I hope this letter finds you well. First, let me thank you for your dedicated service to “The Parkway,” this neighborhood, and the broader area that makes up this proud and storied part of the City of Jackson. My wife, Katrice, and I moved into the neighborhood a little over three years ago. Although our schedules have not allowed us to be as involved in community events as we would like, we are appreciative of the collective efforts of the board and committed residents to foster and promote a true sense of community.

I want you to know that I echo your concerns about the poor placement of “For Sale” signs in certain areas, and I was relieved to see the signs along the Old Canton Road entryway removed. It is truly amazing how something as a small as a misplaced sign can have such a significant impact on how we, and others, perceive our community. So, again, I thank you for your commitment to ensuring everyone understands not only the letter of the regulations outlined in the neighborhood covenant, but also the intent of those regulations, which I believe, at their core, call us into closer community with one another through a commitment to shared vision for this neighborhood and for the City of Jackson.

It is in this spirit of moving into closer community, a beloved community in fact, that I would like to share with you my concern with the proposed “restrictive covenant” signs outlined in the letter you shared last week. I would like to apologize for the delay in this response. We did not receive the letter until Sunday evening for some reason, and I am just getting a chance to sit down in front of my laptop to compose this letter. However, much of what I want to convey will hopefully propel the community, en masse, into deeper conversation and connection that pulls us closer to all of our neighbors, including those who border and surround “The Parkway” in apartments, condos and townhouses in all directions.

I am, among other things, a student of history, in particular the history of civil rights, social justice and cooperative movements in the United States and around the world. It is through that lens, that I initially scrutinized the verbiage of the proposed signs — “This community protected by restrictive covenants.”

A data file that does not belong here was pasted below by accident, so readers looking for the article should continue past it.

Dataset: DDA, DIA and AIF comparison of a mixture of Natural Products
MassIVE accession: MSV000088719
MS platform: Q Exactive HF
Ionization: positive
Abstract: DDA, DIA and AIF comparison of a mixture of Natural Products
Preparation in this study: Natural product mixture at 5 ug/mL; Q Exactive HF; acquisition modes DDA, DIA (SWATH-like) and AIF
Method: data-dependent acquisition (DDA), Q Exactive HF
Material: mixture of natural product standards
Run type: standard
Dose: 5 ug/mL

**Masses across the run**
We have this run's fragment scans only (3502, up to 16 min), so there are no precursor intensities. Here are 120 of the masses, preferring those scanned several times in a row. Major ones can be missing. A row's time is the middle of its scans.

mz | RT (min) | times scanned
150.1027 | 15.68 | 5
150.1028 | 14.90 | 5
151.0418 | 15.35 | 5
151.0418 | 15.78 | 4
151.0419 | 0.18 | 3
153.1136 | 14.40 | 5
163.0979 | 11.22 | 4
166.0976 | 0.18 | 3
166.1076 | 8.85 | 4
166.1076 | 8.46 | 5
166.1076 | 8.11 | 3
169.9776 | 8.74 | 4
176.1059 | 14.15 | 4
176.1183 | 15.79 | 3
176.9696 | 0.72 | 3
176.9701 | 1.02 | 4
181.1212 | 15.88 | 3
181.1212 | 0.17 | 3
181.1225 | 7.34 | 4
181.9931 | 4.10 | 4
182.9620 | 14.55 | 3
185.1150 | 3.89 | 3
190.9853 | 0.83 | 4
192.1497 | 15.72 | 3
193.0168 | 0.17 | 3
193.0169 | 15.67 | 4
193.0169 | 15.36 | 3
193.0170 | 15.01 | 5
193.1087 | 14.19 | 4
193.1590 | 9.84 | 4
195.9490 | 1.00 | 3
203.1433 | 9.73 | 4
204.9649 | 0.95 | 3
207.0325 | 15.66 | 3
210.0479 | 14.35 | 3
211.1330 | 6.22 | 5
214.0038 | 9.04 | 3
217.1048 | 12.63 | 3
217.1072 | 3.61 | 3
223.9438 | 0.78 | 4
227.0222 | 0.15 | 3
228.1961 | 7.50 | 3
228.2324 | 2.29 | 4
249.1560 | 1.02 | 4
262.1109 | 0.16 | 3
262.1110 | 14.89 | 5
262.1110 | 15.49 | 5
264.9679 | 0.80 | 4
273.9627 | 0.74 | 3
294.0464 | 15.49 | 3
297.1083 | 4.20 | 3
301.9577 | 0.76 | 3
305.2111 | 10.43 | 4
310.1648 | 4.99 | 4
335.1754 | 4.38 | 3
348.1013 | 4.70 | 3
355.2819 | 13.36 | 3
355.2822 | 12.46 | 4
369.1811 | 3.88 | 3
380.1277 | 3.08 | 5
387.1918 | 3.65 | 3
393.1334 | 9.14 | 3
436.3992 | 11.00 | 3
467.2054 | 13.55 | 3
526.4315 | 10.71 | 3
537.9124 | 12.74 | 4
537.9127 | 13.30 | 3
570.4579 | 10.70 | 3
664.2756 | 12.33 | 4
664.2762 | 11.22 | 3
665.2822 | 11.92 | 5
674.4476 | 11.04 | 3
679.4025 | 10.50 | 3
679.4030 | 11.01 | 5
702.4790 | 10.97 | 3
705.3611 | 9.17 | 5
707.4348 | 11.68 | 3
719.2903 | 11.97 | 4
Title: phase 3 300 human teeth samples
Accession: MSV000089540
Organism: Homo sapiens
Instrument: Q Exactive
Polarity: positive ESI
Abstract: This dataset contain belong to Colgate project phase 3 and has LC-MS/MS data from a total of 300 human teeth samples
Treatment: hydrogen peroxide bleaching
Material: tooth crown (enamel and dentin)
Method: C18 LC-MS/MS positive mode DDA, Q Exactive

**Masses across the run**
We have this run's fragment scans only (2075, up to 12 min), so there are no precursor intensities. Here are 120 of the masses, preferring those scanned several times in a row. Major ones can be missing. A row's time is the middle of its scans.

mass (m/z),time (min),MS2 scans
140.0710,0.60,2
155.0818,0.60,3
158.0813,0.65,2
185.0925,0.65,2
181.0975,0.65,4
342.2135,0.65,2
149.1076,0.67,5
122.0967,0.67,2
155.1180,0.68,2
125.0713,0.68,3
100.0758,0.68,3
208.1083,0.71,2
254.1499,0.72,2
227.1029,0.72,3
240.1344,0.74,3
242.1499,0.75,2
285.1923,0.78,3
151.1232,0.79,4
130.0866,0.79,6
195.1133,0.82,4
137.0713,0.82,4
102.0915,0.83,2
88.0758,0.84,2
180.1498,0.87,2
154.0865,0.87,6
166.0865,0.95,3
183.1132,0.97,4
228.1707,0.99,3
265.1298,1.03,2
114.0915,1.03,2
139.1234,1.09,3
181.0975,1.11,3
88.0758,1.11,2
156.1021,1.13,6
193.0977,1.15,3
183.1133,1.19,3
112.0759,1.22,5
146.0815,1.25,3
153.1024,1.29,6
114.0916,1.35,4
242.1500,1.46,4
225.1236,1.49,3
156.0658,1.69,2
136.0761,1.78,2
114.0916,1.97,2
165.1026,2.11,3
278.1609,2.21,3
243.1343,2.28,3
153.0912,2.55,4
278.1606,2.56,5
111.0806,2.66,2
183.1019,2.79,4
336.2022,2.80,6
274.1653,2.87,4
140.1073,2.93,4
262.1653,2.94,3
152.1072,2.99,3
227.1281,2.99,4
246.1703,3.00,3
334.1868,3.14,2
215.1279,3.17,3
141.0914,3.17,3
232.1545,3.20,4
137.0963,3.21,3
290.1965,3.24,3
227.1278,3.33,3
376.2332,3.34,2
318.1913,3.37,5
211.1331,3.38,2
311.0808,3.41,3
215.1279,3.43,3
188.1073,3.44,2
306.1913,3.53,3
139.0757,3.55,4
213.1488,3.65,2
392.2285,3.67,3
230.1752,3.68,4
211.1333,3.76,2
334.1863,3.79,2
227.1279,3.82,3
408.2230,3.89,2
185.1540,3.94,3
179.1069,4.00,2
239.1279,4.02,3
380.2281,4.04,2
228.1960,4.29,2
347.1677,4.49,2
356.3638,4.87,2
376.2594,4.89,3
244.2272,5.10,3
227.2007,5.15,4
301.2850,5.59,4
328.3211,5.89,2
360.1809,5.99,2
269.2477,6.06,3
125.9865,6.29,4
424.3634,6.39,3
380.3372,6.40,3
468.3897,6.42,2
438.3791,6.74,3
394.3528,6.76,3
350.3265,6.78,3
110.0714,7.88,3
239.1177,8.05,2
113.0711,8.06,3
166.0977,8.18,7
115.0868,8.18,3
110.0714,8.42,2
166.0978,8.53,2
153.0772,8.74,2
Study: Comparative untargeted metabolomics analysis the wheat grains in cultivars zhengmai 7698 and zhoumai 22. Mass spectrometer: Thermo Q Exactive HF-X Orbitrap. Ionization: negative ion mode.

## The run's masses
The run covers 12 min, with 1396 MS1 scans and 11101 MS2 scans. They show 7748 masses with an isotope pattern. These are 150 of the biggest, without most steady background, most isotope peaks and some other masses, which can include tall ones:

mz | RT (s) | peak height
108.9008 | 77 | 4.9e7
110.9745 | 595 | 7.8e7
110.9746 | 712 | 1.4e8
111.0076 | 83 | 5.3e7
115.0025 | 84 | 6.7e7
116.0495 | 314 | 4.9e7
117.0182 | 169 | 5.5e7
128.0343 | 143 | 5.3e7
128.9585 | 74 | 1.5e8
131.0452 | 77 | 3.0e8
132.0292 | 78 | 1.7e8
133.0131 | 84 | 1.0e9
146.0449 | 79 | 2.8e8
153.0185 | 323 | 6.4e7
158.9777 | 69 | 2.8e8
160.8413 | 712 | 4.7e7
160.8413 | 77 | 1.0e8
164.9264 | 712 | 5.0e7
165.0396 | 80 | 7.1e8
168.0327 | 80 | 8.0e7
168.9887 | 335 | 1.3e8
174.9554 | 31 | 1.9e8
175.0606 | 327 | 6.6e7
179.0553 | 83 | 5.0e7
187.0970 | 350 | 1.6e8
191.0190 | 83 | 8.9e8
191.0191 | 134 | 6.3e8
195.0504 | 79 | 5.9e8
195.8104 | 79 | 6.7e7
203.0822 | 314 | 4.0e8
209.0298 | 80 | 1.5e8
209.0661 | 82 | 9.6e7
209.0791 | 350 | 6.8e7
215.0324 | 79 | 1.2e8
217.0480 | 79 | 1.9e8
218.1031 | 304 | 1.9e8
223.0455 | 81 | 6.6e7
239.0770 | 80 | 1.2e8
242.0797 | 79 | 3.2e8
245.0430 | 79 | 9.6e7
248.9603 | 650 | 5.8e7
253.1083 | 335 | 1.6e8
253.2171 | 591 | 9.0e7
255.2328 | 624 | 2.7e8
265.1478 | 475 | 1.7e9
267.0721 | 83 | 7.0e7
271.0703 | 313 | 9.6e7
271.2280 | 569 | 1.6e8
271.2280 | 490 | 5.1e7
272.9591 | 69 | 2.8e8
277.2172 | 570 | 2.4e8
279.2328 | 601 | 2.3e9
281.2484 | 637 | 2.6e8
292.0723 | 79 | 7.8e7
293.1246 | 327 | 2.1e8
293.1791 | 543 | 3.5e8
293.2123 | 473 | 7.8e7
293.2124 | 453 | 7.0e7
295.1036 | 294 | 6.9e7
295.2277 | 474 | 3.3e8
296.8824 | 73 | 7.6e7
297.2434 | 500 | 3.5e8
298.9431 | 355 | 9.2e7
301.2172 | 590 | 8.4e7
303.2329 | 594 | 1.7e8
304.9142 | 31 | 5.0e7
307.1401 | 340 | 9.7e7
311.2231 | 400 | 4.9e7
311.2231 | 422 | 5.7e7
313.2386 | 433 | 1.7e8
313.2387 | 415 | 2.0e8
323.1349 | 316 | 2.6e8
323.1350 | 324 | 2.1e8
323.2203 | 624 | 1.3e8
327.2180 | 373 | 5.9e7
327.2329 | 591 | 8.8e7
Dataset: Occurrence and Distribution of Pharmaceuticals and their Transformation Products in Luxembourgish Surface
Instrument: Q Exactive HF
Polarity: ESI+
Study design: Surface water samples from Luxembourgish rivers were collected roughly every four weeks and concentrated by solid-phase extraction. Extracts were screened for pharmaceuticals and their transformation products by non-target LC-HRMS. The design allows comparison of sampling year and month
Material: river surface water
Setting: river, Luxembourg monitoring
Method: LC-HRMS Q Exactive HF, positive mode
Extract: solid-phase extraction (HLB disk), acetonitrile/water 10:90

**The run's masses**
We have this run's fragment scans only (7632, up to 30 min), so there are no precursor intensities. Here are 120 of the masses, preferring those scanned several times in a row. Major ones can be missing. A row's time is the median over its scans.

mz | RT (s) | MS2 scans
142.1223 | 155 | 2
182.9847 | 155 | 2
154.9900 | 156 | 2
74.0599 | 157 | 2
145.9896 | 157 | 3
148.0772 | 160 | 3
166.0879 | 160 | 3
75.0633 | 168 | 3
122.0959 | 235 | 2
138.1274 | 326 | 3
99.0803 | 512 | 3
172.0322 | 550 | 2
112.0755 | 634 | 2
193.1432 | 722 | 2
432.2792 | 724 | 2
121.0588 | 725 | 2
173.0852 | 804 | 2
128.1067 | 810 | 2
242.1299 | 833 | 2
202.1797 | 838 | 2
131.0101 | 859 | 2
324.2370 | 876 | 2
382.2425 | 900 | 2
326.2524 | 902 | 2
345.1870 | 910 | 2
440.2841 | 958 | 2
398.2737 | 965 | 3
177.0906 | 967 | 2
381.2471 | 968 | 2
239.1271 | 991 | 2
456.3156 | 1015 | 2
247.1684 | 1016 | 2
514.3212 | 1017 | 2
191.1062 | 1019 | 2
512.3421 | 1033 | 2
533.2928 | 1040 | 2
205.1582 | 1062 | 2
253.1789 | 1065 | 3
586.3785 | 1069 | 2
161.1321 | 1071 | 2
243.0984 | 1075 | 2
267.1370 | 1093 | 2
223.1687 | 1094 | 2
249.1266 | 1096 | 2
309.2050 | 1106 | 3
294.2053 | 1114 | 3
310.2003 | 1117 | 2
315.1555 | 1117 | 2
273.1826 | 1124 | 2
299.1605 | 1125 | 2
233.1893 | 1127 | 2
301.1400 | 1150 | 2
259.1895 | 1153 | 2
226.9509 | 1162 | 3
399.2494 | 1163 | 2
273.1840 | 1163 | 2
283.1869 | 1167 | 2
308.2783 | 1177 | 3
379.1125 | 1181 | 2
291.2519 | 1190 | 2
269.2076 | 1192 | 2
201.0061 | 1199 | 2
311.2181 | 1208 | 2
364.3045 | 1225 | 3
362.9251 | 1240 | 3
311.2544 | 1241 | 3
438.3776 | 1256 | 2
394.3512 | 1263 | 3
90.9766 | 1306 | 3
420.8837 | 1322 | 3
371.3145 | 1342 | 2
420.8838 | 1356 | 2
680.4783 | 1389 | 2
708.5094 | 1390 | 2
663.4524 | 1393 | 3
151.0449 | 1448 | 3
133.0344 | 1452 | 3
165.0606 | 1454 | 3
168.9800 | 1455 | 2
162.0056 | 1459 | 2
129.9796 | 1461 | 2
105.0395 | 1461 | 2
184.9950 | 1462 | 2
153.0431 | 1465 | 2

Even though your accompanying note explained the impetus behind the signs, I could not shake the vicious history of restrictive covenants in America, particularly for people like me — an African-American man. In the early 1900s, after what was then considered a progressive 1917 court ruling declaring municipal racial zoning unconstitutional, the use of private restrictive covenants to bar people of color, especially African-Americans, from purchasing or renting homes in certain neighborhoods rose precipitously. Granted, these covenants were much more widely used in the northern United States, and most notorious in Chicago, but the precedence for using private covenants to exclude people, which I humbly feel is the opposite of community, was set and became wildly popular.

The long-term impact of exclusionary restrictive covenants is a related, and much more problematic issue, particularly for poor people and people of color. The perpetuation of de facto segregation, which directly impacts education, employment, and health care outcomes, can be tied directly and indirectly to the adoption of racially restrictive covenants and the continuation of these policies long after the practice was outlawed.